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NATO sending additional combat brigade to Afghanistan, top general says

NATO sending additional combat brigade to Afghanistan, top general says

NATO-led troops battling resurgent Taliban militants will shortly be reinforced with another combat brigade, the top NATO commander in Afghanistan said Thursday.
Gen. David Richards said the brigade will consist of members of different nations participating in NATO's International Security Assistance Force. A brigade is typically 1,500 to 3,500 troops; Richards did not specify how many reinforcements he expected.
"I anticipate at least another brigade of combat troops from ISAF nations coming here shortly and more after that," Richards told reporters.
At the NATO headquarters in Brussels, Belgium, officials would not say what countries planned to send reinforcements for allied forces, saying such announcements are up to individual nations.
However, several plan to boost their contributions in answer to requests for more troops to join the fight against the Taliban in the spring.
Poland is expected to send about 1,200 soldiers in February, and British media have reported that Britain is considering deploying 600 extra troops. It was not clear if Richards was referring to those upcoming troop contributions.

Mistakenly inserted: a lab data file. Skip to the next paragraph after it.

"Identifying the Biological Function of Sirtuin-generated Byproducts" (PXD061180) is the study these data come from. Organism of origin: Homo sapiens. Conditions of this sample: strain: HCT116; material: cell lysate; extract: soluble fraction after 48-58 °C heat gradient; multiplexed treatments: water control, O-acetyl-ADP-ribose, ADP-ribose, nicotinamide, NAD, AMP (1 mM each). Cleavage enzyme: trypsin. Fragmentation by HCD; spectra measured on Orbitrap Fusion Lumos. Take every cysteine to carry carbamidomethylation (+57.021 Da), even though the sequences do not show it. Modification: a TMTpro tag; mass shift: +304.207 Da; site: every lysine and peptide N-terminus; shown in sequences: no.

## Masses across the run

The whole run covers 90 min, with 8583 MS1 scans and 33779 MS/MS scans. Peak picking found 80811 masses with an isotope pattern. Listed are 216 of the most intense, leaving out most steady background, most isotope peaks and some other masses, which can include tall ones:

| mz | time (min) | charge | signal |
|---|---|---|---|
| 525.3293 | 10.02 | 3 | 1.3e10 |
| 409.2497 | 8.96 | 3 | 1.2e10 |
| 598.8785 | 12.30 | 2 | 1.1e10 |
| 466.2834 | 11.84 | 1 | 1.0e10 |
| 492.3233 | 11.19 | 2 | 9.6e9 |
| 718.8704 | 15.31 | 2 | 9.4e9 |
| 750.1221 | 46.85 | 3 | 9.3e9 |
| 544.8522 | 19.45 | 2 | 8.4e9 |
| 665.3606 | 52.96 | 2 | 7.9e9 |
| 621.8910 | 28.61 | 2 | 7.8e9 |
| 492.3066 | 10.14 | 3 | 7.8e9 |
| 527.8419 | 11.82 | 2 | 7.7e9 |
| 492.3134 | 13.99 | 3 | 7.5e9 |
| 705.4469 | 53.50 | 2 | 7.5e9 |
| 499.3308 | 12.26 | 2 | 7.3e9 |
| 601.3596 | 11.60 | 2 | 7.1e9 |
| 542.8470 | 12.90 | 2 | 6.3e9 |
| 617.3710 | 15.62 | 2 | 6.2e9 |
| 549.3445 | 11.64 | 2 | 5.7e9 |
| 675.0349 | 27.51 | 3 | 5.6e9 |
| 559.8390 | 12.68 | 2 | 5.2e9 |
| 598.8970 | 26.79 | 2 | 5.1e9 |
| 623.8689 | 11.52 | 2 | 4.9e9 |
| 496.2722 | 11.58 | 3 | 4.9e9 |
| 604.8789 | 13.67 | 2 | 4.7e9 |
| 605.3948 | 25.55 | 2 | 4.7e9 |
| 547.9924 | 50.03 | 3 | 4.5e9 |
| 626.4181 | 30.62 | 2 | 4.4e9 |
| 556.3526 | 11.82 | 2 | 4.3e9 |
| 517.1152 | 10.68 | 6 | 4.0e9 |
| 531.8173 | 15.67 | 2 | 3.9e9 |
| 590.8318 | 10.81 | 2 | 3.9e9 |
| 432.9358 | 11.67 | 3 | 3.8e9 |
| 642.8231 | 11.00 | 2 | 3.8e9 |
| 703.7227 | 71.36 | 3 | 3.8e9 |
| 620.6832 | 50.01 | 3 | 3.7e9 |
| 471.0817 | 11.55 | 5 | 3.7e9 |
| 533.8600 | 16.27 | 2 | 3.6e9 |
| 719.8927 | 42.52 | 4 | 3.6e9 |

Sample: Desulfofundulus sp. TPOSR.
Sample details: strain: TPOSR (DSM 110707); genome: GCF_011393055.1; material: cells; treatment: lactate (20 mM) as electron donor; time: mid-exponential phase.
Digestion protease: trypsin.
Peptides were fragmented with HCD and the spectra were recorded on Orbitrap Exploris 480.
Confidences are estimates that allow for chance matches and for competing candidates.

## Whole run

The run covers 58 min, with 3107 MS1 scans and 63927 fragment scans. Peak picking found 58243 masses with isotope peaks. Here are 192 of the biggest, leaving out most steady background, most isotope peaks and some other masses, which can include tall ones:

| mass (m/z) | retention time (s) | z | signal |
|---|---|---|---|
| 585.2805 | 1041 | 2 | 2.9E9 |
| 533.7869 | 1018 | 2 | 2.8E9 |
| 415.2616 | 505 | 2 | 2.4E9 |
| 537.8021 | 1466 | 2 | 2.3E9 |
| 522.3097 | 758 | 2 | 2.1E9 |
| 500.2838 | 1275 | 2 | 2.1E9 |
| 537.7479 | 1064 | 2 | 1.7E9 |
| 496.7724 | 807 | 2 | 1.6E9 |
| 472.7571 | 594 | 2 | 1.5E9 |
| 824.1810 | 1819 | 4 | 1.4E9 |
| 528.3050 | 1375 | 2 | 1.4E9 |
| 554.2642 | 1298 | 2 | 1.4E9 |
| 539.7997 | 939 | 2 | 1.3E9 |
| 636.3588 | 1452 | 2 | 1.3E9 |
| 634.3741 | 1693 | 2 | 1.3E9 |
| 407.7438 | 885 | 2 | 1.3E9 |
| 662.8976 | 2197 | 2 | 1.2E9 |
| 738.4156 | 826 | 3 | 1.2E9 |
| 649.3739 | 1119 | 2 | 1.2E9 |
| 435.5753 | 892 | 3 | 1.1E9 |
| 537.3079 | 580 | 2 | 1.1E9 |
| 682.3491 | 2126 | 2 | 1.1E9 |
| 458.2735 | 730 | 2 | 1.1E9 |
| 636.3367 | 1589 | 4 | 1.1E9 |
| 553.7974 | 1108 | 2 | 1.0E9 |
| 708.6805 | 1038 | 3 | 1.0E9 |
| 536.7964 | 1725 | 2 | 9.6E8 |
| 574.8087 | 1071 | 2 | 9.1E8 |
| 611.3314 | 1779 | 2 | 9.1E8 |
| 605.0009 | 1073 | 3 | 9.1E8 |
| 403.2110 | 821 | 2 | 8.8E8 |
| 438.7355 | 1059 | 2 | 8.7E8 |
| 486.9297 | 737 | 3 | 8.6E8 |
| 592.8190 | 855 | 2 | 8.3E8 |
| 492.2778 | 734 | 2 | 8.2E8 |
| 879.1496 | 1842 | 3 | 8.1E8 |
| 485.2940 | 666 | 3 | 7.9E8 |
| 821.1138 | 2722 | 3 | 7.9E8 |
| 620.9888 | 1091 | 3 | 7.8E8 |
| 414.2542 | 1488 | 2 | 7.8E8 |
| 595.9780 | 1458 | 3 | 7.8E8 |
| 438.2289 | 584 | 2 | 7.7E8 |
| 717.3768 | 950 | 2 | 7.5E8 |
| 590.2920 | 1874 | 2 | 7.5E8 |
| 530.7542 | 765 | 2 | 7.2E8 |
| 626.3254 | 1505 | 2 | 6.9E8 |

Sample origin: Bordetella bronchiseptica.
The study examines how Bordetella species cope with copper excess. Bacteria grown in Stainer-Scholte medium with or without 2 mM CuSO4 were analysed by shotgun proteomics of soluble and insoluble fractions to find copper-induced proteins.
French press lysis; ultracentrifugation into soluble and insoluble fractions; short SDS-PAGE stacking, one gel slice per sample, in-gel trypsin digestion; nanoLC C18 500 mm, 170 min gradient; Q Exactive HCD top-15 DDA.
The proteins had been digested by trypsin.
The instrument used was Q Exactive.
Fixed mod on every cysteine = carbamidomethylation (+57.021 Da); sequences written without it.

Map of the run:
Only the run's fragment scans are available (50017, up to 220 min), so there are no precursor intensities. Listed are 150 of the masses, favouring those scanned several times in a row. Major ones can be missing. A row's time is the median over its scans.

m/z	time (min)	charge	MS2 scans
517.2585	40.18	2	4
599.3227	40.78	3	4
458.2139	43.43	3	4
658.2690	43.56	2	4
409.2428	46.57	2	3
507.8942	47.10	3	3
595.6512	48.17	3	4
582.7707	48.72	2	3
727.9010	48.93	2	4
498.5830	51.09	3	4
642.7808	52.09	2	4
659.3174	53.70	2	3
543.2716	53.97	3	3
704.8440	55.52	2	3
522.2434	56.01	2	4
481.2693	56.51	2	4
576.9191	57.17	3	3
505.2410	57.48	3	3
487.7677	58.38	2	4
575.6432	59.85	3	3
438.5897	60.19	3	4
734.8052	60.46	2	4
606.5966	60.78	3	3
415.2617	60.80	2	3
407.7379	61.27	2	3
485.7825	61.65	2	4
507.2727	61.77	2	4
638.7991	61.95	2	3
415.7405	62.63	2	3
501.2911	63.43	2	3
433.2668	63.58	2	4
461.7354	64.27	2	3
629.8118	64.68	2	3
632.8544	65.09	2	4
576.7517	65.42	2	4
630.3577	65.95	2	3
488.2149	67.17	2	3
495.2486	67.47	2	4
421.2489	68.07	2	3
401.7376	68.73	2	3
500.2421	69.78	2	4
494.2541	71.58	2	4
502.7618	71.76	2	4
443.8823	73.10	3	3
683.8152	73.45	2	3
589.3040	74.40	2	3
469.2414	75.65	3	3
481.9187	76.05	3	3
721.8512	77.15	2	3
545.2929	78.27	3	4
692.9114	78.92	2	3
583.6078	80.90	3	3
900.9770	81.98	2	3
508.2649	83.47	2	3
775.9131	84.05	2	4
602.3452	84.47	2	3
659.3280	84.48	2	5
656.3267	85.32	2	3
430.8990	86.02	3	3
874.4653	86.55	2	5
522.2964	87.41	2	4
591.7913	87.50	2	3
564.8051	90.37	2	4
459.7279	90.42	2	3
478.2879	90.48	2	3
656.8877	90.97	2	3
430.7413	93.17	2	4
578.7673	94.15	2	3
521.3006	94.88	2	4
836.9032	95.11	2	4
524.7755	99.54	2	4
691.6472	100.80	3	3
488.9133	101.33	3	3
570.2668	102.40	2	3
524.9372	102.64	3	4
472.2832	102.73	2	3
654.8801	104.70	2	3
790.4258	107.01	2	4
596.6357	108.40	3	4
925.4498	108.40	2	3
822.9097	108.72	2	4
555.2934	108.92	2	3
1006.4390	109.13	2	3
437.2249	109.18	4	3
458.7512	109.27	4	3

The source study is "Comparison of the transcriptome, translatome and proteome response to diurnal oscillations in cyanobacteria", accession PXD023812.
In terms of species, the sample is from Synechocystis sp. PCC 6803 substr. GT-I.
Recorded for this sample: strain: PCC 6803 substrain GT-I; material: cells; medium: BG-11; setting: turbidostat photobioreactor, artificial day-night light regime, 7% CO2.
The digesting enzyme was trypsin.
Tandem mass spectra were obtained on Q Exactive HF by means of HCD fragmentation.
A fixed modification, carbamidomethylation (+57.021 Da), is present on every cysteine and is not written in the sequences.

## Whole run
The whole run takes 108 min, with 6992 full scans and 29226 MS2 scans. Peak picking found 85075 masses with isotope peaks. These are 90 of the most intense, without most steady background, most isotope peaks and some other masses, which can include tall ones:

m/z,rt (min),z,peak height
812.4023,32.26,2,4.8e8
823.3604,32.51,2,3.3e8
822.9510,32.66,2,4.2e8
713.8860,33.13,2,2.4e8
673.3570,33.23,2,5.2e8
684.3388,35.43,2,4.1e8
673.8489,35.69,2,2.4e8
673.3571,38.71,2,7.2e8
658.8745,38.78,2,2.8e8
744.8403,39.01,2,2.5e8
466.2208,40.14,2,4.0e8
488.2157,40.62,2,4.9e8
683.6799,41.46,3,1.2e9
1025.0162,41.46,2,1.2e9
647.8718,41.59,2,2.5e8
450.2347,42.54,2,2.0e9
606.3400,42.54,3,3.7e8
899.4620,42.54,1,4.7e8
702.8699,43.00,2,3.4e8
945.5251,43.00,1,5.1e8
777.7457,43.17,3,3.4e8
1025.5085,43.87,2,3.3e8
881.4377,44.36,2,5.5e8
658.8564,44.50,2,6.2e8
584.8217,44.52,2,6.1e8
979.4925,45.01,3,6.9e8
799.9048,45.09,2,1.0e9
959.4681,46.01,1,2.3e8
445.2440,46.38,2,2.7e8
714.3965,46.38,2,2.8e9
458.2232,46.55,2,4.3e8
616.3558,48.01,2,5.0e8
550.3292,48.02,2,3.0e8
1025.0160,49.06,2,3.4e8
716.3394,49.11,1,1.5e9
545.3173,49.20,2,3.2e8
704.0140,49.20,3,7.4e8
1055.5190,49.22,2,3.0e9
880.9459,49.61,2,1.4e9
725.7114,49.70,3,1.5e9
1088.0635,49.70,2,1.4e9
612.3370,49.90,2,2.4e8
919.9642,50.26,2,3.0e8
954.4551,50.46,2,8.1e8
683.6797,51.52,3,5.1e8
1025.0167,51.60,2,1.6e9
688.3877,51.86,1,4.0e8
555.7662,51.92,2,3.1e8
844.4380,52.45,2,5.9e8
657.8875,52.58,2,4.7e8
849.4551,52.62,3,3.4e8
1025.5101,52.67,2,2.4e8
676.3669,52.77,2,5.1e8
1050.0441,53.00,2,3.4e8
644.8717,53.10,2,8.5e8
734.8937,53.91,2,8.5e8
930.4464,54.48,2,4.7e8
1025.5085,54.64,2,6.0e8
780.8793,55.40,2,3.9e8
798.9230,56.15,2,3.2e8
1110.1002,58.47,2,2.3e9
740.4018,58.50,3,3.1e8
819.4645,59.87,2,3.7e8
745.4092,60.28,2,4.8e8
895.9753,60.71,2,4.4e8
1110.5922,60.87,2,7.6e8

In addition, the U.S. Defense Department on Wednesday said 3,200 soldiers from the New York-based 10th Mountain Division already in the country would have their tour extended by four months.
The NATO-led force, which is bracing for renewed fighting with Taliban militants this spring, is about 20 percent short of the troops levels pledged by its contributing nations.
Richards made the comments during the opening of a joint operations center in Kabul that will be manned by officers from Afghanistan, Pakistan and NATO. The three are trying to increase coordination in their counter-insurgency efforts.
Relations between Pakistan and Afghanistan have deteriorated recently, with top officials trading accusations on which side is responsible for the increase in Taliban attacks. Some 4,000 people died in insurgency-related violence in Afghanistan last year, according to numbers from Afghan, U.S. and NATO officials.


Updated : 2020-12-04 19:48 GMT+08:00